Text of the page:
Sport Relief and A Child With Malaria

Tonight I am watching Sport Relief on BBC1. It is a lot like Comic Relief, with the emphasis on sport instead of comedy. Celebrities and ordinary citizens are raising money to help disadvantaged children, both at home in the UK and in developing countries like Africa and India. The total raised so far is over £16,000,000. The end total will be far in excess of this.

My son has gone to bed now. For a while, he was watching with me. We watched James Corden, of Gavin and Stacey, visit a hospital somewhere in Africa. Every day, children are lost to malaria. That day, we learned, six children had died. A motionless baby was carried out covered by a blanket. A three year old boy, who was alive at the beginning of the clip, had been carried for nine hours by his grandmother to reach the hospital. James Corden spoke to the family and wished for a happy outcome. By the end of the clip, he too had passed away.

Just five pounds could have prevented the death of these children. Five pounds is all it costs to provide the mosquito net which would have stopped the child contracting malaria. What does five pounds mean to you or I? A cake and a coffee in Starbucks? A taxi ride home instead of walking in the rain? A bottle of wine on a Friday evening?

Of course, we all know already of the problems faced by children in poverty stricken places such as Africa. A lot of the time, though, we forget. In the back of our minds, we know that it is happening, but we do not personally associate with it. We don't feel the pain or the fear or the sadness of these people. We see a picture on the news or in a newspaper, but it is one of many seen before. We feel sad for a moment, but then we carry on with our lives and forget.

Televised events like Sport Relief and Comic Relief remind us of the terrible situations faced by real people in our world of inequality. People are dying of diseases which could be cured by drugs costing less than a pound. Children have lost both parents to AIDS and are left fending for themselves - and I mean completely for themselves. Women and unborn children are dying in maternity hospitals which are woefully equipped to deal with problems.

As I write this, my children are tucked into comfortable beds, warm and safe and nourished. How would I feel if they were not? How would I feel if I could not be sure they would even wake in the morning; if I could not even take them to a doctor if they were ill?

When our children are born they are like little miracles in our arms. We stare down at their innocent, searching faces and wonder how they will turn out. We wonder what their personality will be like; what they will enjoy; what they will look like. We wish for them the most wonderful future. We want everything for them. If it came to it, we would die for them.

That little three year old boy who lost his life to malaria was someone's child. Just because he was born into dire poverty did not make him any less loved. He, too, was someone's little miracle. He had a personality. He had feelings. He had fears.  Perhaps he jumped and ran and laughed.  Perhaps he played with his brothers and sisters.  Perhaps he cuddled up to his mother.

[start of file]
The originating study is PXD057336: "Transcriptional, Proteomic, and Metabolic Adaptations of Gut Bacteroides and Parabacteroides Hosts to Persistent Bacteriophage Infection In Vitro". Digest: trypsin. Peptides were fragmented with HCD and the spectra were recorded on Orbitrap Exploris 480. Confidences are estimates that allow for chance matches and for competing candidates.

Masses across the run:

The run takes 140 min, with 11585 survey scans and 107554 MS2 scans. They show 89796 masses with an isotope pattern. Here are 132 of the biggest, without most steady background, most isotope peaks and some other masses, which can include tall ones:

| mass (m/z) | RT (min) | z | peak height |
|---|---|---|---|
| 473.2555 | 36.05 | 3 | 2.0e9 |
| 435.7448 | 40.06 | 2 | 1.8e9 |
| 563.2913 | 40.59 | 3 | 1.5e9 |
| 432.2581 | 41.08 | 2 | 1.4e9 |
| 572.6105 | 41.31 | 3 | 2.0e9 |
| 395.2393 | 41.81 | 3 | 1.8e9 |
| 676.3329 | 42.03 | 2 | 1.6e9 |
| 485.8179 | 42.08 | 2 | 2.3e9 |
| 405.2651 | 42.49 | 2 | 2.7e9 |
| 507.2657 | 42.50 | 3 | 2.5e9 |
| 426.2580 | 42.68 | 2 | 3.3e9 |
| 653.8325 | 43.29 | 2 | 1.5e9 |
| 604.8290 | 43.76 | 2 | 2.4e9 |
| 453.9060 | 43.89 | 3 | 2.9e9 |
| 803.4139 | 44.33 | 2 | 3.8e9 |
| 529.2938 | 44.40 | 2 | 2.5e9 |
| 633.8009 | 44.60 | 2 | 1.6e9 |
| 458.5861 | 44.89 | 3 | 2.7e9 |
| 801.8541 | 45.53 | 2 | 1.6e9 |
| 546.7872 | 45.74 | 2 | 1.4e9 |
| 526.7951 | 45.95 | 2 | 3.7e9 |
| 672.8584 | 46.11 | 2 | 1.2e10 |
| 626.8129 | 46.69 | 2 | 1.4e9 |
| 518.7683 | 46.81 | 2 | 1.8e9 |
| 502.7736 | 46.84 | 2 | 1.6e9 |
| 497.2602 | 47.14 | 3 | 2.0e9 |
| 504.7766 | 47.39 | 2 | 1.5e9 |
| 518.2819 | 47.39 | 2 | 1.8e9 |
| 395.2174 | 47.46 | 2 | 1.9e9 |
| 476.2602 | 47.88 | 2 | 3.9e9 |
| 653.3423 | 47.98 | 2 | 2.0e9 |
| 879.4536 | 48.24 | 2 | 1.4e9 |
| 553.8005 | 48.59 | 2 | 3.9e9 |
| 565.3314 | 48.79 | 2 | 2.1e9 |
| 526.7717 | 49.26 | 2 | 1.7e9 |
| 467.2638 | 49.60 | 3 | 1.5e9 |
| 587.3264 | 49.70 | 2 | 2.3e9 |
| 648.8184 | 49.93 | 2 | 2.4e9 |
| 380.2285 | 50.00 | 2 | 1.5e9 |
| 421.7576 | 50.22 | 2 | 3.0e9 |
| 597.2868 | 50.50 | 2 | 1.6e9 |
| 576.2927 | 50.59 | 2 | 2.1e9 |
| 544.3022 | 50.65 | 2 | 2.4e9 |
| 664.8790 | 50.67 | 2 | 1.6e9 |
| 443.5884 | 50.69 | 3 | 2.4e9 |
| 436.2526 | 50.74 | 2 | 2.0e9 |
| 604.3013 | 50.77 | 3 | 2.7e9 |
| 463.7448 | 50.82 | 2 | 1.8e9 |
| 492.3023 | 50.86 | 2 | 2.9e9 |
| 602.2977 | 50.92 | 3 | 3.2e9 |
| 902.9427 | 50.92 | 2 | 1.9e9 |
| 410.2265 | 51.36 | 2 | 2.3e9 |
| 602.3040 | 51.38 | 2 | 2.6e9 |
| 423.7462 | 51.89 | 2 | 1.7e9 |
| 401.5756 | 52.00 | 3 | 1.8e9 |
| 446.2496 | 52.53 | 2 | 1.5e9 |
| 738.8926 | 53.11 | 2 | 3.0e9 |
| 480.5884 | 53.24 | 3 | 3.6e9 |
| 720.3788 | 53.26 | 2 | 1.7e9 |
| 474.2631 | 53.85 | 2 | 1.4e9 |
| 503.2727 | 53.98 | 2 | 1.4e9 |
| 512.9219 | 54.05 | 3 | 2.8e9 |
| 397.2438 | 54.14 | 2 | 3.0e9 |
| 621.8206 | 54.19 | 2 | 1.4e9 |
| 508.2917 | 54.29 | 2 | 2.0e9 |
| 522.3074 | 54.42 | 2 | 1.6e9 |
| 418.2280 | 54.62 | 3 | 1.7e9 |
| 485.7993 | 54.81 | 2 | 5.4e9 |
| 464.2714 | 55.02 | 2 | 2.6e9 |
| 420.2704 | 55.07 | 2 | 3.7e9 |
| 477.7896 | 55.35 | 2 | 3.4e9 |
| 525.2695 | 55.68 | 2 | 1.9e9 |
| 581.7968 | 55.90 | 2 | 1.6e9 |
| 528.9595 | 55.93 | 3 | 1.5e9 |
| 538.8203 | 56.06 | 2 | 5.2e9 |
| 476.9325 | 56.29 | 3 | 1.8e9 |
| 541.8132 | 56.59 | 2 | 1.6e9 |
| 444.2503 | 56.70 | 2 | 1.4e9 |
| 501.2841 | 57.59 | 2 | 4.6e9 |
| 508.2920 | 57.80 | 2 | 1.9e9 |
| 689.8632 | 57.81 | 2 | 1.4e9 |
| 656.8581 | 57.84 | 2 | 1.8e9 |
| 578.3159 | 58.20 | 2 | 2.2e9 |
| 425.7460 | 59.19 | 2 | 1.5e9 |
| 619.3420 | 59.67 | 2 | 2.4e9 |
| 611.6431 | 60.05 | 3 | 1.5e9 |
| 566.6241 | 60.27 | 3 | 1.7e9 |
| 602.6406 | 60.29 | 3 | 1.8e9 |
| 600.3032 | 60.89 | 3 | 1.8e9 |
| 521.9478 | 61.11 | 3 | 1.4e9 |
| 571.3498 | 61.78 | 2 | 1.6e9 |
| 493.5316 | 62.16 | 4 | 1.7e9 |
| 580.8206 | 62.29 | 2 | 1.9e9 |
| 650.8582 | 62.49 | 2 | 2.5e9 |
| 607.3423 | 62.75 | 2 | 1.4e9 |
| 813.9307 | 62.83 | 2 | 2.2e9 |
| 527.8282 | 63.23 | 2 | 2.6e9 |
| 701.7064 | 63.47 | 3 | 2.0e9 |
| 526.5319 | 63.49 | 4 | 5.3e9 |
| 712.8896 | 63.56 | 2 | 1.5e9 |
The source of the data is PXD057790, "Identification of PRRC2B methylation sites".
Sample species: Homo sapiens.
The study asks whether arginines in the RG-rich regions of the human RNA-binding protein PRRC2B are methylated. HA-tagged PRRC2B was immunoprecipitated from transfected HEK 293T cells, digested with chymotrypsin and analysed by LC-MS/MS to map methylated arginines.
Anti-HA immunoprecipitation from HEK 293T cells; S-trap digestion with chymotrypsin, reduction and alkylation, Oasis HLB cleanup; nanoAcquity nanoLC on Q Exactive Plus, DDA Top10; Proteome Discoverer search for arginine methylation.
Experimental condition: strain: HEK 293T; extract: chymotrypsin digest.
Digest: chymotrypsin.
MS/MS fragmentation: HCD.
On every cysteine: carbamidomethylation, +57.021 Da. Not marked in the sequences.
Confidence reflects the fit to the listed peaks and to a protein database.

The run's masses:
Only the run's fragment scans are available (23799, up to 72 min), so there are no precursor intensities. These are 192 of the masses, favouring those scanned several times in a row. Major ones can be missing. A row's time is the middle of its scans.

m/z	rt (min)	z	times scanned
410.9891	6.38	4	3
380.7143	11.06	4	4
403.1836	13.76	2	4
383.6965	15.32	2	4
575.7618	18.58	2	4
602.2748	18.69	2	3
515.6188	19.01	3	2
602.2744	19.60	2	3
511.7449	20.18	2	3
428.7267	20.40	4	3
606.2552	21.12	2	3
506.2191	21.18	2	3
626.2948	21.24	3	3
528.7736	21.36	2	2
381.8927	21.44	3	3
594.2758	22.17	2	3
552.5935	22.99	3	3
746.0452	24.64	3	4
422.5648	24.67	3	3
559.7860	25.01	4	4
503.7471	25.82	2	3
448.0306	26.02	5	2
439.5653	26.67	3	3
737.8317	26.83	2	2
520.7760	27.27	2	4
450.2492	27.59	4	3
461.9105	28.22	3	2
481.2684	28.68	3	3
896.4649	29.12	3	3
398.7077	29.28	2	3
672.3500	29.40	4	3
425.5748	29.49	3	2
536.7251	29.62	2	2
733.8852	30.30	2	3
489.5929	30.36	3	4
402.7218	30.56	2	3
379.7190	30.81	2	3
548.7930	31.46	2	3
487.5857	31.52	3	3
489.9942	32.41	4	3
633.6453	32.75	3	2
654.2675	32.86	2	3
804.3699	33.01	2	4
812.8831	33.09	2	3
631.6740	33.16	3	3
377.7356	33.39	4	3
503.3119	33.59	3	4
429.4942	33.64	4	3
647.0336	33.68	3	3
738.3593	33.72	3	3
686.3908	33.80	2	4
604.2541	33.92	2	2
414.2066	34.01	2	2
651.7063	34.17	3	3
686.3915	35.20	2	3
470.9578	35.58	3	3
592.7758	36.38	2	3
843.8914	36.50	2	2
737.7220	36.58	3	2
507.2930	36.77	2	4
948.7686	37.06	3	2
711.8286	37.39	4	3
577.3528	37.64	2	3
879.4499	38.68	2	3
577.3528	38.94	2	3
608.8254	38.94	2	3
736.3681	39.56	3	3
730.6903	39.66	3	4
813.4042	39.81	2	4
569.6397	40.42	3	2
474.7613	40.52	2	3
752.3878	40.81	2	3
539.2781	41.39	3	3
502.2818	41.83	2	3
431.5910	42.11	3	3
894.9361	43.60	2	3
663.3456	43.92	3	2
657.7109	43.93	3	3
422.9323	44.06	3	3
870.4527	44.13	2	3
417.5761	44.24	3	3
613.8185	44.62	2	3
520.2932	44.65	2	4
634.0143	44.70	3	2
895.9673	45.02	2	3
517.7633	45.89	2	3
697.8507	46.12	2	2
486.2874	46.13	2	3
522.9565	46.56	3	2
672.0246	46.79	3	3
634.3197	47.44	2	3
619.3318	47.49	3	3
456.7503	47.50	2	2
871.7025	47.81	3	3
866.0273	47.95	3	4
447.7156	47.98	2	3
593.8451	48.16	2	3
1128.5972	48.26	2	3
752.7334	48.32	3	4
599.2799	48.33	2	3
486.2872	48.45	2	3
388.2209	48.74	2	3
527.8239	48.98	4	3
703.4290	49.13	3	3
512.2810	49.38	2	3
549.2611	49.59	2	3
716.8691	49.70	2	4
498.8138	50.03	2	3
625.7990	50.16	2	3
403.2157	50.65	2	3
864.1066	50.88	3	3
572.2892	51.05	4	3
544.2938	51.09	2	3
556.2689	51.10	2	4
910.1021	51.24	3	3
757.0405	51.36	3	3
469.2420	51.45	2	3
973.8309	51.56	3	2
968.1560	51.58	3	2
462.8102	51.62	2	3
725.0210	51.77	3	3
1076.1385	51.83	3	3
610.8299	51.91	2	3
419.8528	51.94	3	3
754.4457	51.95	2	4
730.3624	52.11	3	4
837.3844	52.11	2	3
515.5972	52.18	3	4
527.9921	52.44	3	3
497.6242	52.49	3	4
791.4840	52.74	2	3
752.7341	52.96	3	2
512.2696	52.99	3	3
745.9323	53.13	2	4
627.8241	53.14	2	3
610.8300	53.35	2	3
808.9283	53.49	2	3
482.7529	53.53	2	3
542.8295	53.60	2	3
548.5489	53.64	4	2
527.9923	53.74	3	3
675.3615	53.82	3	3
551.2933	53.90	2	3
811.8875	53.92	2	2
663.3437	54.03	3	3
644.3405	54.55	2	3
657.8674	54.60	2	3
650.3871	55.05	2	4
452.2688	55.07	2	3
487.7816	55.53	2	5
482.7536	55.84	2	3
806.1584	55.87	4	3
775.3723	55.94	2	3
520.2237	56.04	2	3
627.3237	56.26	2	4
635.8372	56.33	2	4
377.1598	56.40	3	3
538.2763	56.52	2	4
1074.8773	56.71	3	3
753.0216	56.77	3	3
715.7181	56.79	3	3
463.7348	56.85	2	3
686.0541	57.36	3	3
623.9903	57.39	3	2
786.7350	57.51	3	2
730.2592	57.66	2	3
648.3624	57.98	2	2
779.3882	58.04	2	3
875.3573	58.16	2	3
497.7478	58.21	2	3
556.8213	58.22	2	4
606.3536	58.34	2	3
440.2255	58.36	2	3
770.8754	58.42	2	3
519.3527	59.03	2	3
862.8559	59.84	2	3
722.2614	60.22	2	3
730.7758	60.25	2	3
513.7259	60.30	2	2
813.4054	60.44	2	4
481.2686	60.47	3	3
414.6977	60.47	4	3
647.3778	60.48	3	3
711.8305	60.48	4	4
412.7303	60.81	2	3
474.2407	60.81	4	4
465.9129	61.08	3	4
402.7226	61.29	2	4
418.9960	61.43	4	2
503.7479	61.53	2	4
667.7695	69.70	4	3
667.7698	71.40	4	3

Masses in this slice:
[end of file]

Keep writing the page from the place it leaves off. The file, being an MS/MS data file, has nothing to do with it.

My son, who was watching with me, is a typical British child. He wants a lot of things. He has a lot of things. He does not need anything that he doesn't have already. He does not want for a comfortable house, or food, or healthcare. He has education, which he doesn't yet appreciate. Yet when he saw that clip, of the terrible consequences caused by a lack of cheap mosquito nets, he was both moved and horrified. He decided it was the UK Governments responsibilty to provide every mosquito net needed. Of course, he has no real grasp of politics as yet, but he insisted that we donate to Sport Relief immediately. So we did.

That is why programmes like Sport Relief are so important. Yes, such events have been organised time and time again. Yes, we have seen it all before. We are already aware of many of these problems, yet we forget about them in the humdrum of our busy lives. We get caught up in other things. We do care, but we forget. We need reminding - just because we were lucky enough to be born into civilisation and relative privilige does not mean that we, or our children, are any more important.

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MeGunner profile image

MeGunner 6 years ago from Lagos

Well, am touched you could be this concerned by merely watching a documentary. I have experienced this first hand; I've held many of these dying kids in my hands and I have had to console their parents on so many occassions. The poverty of a section of humanity is so profound that all some families live for is how to get the next morsel of bread. If just one percent of comfortable people like you and i can care like you do and donate our 'widow's mite', Africa will definitely be a better place, where kids could at least dream...


Polly C profile image

Polly C 6 years ago from UK Author

MeGunner, thank you for your comments...I wrote this really quickly when the programme was still on because I just felt it was something I had to do. I can only imagine the sadness and helplessness you must have felt holding these dying children...it's just so wrong, it's so tragic that children's lives are lost when they could be saved with only a small amount of money. Here in this country we are so lucky, and we worry about such trivial things. I only wish more was being done to put things right. Thank you once again for reading :)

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